The standing-room-only crowd in the basement of 131 W. Margaret Street, in Hillsborough, heard from all sides in the dispute, which the INDY reported on last month
. That included Kara and Chris Brewer, who intend to build a wedding venue/events space called The Barn of Chapel Hill on twenty-two acres of property in rural Orange County; neighbors of that property who argue their quiet, rural lives will be disrupted by the hordes of visitors to the Brewers' property; and Michael Harvey, a planning department supervisor for the county.
The quasi-judicial hearing was held in order for the BOA to rule on whether the county's planning department erred in issuing the Brewers a permit for construction, as the neighbors claim in their appeal. The neighbors argue the county erred by not requiring the Brewers to obtain zoning approval from the county before issuing the permit. The Brewers say they are participating in "agritourism" on their property and that their USDA-issued farm ID number means they don't need to get county zoning approval. (The Brewers originally attempted to get zoning approval from the county, but when the BOA denied it, they stated that they didn't need it anyway, due to their farm number.)
Monday's hearing did not inject much clarity into matters. LeAnn Brown, the attorney representing the Brewers' neighbors, called on several adjacent property owners—Gleta Carswell, Alice and Margaret Wilkman, and Thomas and Doris Ray—to testify as to how the Barn of Chapel Hill would negatively impact their lives. Carswell said the horses on her property would become agitated by all the activity near the service entrance road being built for The Barn of Chapel Hill, and that her property would be "degraded and compromised" should the Brewers move forward with their plan. The Rays spoke of new car lights and noise impacting their quiet home of 54 years. Margaret Wilkman expressed concern about trespassers from events at Brewers' event space.
Asked by Brown about the county's decision to allow the Brewers to move forward with their building permit, Harvey said, "The argument, and I tend to agree with it, is that we [the county] don’t have authority or power to determine what constitutes agritourism activity; we rely solely on the state. We're prohibited from requiring zoning approval because the applicant was claiming farm use.”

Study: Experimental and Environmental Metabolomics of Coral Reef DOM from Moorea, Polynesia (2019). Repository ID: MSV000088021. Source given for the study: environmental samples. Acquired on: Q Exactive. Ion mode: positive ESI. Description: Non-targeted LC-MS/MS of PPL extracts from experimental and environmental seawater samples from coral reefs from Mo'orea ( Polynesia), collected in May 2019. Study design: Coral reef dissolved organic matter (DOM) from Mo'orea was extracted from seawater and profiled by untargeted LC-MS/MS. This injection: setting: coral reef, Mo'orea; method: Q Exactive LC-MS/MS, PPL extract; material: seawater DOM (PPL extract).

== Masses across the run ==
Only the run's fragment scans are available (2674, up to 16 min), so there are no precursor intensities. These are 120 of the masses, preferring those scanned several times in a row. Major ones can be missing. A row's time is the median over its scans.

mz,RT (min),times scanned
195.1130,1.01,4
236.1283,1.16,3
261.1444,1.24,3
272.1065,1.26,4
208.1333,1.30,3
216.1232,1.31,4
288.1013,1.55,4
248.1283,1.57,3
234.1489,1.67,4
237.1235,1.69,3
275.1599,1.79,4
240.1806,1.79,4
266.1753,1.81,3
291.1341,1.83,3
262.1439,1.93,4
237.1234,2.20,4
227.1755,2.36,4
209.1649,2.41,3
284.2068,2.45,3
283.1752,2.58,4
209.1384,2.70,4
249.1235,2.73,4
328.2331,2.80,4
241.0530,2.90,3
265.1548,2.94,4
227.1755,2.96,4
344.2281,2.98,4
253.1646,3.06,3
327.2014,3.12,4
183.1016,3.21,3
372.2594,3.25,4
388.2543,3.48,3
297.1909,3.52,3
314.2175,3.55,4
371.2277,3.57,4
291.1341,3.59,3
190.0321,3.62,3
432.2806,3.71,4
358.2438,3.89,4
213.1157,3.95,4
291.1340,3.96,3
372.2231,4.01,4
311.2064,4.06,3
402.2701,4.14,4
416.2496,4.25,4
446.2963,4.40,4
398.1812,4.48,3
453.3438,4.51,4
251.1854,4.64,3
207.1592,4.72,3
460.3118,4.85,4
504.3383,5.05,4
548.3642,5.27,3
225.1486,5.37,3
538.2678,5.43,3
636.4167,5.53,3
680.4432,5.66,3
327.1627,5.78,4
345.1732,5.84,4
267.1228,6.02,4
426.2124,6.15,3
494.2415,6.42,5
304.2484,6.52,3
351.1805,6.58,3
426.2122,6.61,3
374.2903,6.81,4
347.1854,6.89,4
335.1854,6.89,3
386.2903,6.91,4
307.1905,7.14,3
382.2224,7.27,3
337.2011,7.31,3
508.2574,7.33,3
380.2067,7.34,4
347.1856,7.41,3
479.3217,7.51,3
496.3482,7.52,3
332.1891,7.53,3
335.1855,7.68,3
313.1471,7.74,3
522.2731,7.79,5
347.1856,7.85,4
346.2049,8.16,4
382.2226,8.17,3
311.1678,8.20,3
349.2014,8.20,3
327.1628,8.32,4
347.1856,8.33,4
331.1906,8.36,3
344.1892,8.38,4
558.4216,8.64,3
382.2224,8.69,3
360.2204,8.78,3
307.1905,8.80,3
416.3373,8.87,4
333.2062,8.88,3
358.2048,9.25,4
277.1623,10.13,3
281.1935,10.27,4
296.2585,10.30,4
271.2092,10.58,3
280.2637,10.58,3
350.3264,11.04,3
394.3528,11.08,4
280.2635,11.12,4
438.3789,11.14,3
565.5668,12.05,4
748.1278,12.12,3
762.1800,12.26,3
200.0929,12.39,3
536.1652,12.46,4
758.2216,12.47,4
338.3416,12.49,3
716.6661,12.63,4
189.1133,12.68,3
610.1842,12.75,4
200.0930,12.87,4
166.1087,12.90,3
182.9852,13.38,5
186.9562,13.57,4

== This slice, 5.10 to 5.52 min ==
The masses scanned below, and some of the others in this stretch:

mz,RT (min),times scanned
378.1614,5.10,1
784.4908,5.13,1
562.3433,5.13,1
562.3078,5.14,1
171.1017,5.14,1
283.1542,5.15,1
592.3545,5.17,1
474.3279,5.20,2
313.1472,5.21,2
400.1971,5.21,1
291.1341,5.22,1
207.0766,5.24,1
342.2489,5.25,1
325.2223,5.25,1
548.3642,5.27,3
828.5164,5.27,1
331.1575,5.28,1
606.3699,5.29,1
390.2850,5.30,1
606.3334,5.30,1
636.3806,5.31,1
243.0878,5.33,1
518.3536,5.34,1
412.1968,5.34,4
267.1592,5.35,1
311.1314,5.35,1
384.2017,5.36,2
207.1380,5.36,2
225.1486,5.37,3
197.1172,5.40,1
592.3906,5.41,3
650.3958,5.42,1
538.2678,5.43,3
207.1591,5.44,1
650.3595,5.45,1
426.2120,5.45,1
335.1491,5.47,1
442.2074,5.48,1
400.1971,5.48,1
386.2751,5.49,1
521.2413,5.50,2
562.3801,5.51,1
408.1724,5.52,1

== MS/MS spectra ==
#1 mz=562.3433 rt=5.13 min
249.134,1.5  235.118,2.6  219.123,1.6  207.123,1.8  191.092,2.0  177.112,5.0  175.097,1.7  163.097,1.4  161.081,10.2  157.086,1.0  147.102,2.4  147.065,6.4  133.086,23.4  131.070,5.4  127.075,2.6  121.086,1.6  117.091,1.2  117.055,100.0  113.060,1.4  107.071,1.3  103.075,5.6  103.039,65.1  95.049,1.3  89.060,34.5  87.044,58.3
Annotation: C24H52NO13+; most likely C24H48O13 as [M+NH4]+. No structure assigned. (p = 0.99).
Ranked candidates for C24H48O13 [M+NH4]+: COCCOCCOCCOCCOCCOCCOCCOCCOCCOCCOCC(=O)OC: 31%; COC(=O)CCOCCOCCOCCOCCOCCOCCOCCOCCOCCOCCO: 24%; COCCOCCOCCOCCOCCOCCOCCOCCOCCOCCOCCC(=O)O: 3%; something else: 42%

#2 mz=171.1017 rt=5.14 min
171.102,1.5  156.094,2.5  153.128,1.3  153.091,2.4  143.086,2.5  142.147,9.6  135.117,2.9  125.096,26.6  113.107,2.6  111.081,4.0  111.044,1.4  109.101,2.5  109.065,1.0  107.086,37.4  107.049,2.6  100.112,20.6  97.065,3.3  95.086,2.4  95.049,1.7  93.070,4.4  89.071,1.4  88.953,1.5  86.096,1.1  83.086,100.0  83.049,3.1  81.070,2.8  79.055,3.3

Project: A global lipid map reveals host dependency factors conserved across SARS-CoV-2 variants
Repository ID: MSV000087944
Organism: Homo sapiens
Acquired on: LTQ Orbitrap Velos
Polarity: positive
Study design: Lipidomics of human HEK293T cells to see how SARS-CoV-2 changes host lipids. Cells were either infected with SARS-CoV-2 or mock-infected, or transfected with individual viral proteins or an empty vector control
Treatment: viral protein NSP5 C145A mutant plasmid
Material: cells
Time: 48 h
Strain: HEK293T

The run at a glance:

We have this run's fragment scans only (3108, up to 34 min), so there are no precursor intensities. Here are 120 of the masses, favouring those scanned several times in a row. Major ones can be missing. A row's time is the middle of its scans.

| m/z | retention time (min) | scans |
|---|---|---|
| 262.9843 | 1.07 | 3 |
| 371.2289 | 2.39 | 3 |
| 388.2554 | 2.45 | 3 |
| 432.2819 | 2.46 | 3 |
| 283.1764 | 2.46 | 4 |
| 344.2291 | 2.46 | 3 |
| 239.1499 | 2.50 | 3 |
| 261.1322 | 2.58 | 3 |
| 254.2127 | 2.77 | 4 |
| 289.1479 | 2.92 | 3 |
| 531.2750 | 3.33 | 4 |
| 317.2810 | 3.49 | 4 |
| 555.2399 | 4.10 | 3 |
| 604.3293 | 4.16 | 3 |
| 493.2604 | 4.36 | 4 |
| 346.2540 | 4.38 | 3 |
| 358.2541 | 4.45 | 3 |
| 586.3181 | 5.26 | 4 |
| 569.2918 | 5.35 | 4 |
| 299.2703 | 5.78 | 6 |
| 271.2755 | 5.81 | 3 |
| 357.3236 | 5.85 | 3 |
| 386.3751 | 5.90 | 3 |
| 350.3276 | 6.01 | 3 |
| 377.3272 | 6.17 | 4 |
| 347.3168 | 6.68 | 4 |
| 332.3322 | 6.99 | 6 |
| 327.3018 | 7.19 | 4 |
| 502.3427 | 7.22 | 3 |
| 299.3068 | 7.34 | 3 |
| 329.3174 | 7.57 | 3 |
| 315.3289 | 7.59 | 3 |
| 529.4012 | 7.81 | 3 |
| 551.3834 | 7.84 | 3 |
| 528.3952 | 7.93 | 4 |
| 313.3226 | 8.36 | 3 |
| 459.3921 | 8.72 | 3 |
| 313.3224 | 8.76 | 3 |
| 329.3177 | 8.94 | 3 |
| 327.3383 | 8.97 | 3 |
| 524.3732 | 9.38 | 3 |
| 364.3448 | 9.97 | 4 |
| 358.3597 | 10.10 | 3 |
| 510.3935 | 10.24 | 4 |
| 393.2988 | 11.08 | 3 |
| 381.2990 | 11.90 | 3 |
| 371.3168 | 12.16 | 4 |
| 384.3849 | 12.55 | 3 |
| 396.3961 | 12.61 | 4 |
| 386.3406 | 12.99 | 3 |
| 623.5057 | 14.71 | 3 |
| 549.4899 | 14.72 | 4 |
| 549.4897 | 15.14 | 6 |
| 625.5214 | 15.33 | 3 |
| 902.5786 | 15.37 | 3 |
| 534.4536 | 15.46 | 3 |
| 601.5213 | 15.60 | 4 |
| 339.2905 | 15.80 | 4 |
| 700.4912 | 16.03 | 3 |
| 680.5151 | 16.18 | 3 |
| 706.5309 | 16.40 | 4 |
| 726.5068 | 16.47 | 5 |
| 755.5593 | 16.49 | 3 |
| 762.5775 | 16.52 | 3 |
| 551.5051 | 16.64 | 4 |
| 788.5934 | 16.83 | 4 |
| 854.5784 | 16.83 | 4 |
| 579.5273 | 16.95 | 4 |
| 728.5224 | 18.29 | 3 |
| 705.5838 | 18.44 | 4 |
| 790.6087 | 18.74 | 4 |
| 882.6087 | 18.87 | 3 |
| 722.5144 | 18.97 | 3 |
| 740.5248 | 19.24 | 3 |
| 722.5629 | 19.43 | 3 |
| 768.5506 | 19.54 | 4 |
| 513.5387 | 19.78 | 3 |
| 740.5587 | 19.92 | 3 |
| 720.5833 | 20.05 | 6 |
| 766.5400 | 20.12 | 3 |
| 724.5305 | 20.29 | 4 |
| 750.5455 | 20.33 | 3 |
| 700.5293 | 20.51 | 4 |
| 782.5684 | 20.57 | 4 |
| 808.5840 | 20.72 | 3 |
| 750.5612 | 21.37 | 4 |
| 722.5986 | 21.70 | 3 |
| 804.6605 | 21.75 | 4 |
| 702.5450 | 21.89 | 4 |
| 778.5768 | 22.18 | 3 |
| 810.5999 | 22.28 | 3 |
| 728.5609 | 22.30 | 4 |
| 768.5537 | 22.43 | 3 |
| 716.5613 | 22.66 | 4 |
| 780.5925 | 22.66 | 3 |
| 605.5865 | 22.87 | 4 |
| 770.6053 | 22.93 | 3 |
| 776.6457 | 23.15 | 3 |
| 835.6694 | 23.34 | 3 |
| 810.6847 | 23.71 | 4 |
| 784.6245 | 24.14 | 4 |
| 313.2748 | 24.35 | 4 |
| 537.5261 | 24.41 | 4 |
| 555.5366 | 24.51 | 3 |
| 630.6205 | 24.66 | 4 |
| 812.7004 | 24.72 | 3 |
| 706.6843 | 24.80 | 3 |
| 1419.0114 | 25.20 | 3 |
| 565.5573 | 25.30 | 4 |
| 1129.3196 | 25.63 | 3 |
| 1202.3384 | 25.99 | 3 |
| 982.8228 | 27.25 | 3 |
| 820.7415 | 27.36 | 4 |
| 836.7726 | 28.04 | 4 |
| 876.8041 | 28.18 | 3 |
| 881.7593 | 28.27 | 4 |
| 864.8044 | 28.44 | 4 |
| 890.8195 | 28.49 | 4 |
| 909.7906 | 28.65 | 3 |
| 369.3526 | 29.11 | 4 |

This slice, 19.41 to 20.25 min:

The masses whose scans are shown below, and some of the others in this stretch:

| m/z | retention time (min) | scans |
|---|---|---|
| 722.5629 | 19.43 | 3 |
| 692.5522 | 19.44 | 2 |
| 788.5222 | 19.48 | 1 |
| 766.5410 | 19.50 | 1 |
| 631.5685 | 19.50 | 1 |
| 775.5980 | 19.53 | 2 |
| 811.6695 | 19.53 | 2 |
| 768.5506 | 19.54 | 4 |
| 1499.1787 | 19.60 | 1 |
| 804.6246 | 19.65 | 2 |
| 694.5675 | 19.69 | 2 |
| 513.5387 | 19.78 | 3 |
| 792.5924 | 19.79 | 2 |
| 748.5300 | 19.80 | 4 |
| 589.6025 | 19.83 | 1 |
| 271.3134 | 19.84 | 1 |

Andy Petesch, attorney for the Brewers, questioned Kara Brewer in detail about her agricultural plans for the property, which include chestnut tress and cut flowers. She said she's already working with a chestnut farm in Hillsborough, and plans to sell chestnuts to area grocery stores and markets, and through direct sales. She also intends to process the nuts into gluten-free flour. Brewer shared her financial projections with the board.
Barry Katz, one of four members of the BOA present, expressed skepticism.
"I'm absolutely shocked by these projections for what she thinks she'll get from chestnuts," Katz said. "Chestnuts are a totally labor-intensive thing. You have to pick each one up individually. I don't believe these numbers at all."
Brewer responded that new machinery exists for collecting chestnuts and that she intends to make use of it.
"You've never lived on a farm before, you're about to essentially start three different farms on this property, and you have kids," Katz said. "And how many hours in the day are there? "
Petesch also introduced Erin White, a Raleigh-based community food-systems entrepreneur/designer
, as an expert on the slippery definition of agritourism
. Brown objected. White went on to submit his opinion that the Brewer's intentions qualified as a farm activity.
"The plan is still getting worked out and that’s typical of new farms," White said. "I think it is a thoughtful approach to building, to diversifying cash flow with a short-term emphasis on cut flowers and long-term on chestnuts. I think that makes a lot of sense. In my work, I haven’t met any young farmers that have everything worked out beforehand. This looks to me like something that's getting closer and I think, as far as new farmers go, it's in the appropriate state of development."
The black-and-red digital clock hanging in the corner of the room read ten-till-midnight. There were still more legal arguments to be heard from both sides.
"I think I'm losing my concentration," Katz said.
The board voted to revisit deliberations, and hopefully make a ruling, on October 24.
A grueling, four-and-a-half-hour meeting of the Orange County Board of Adjustments Monday night was not enough time for the board to arrive at a conclusion on the matter of Bingham Township's "party barn."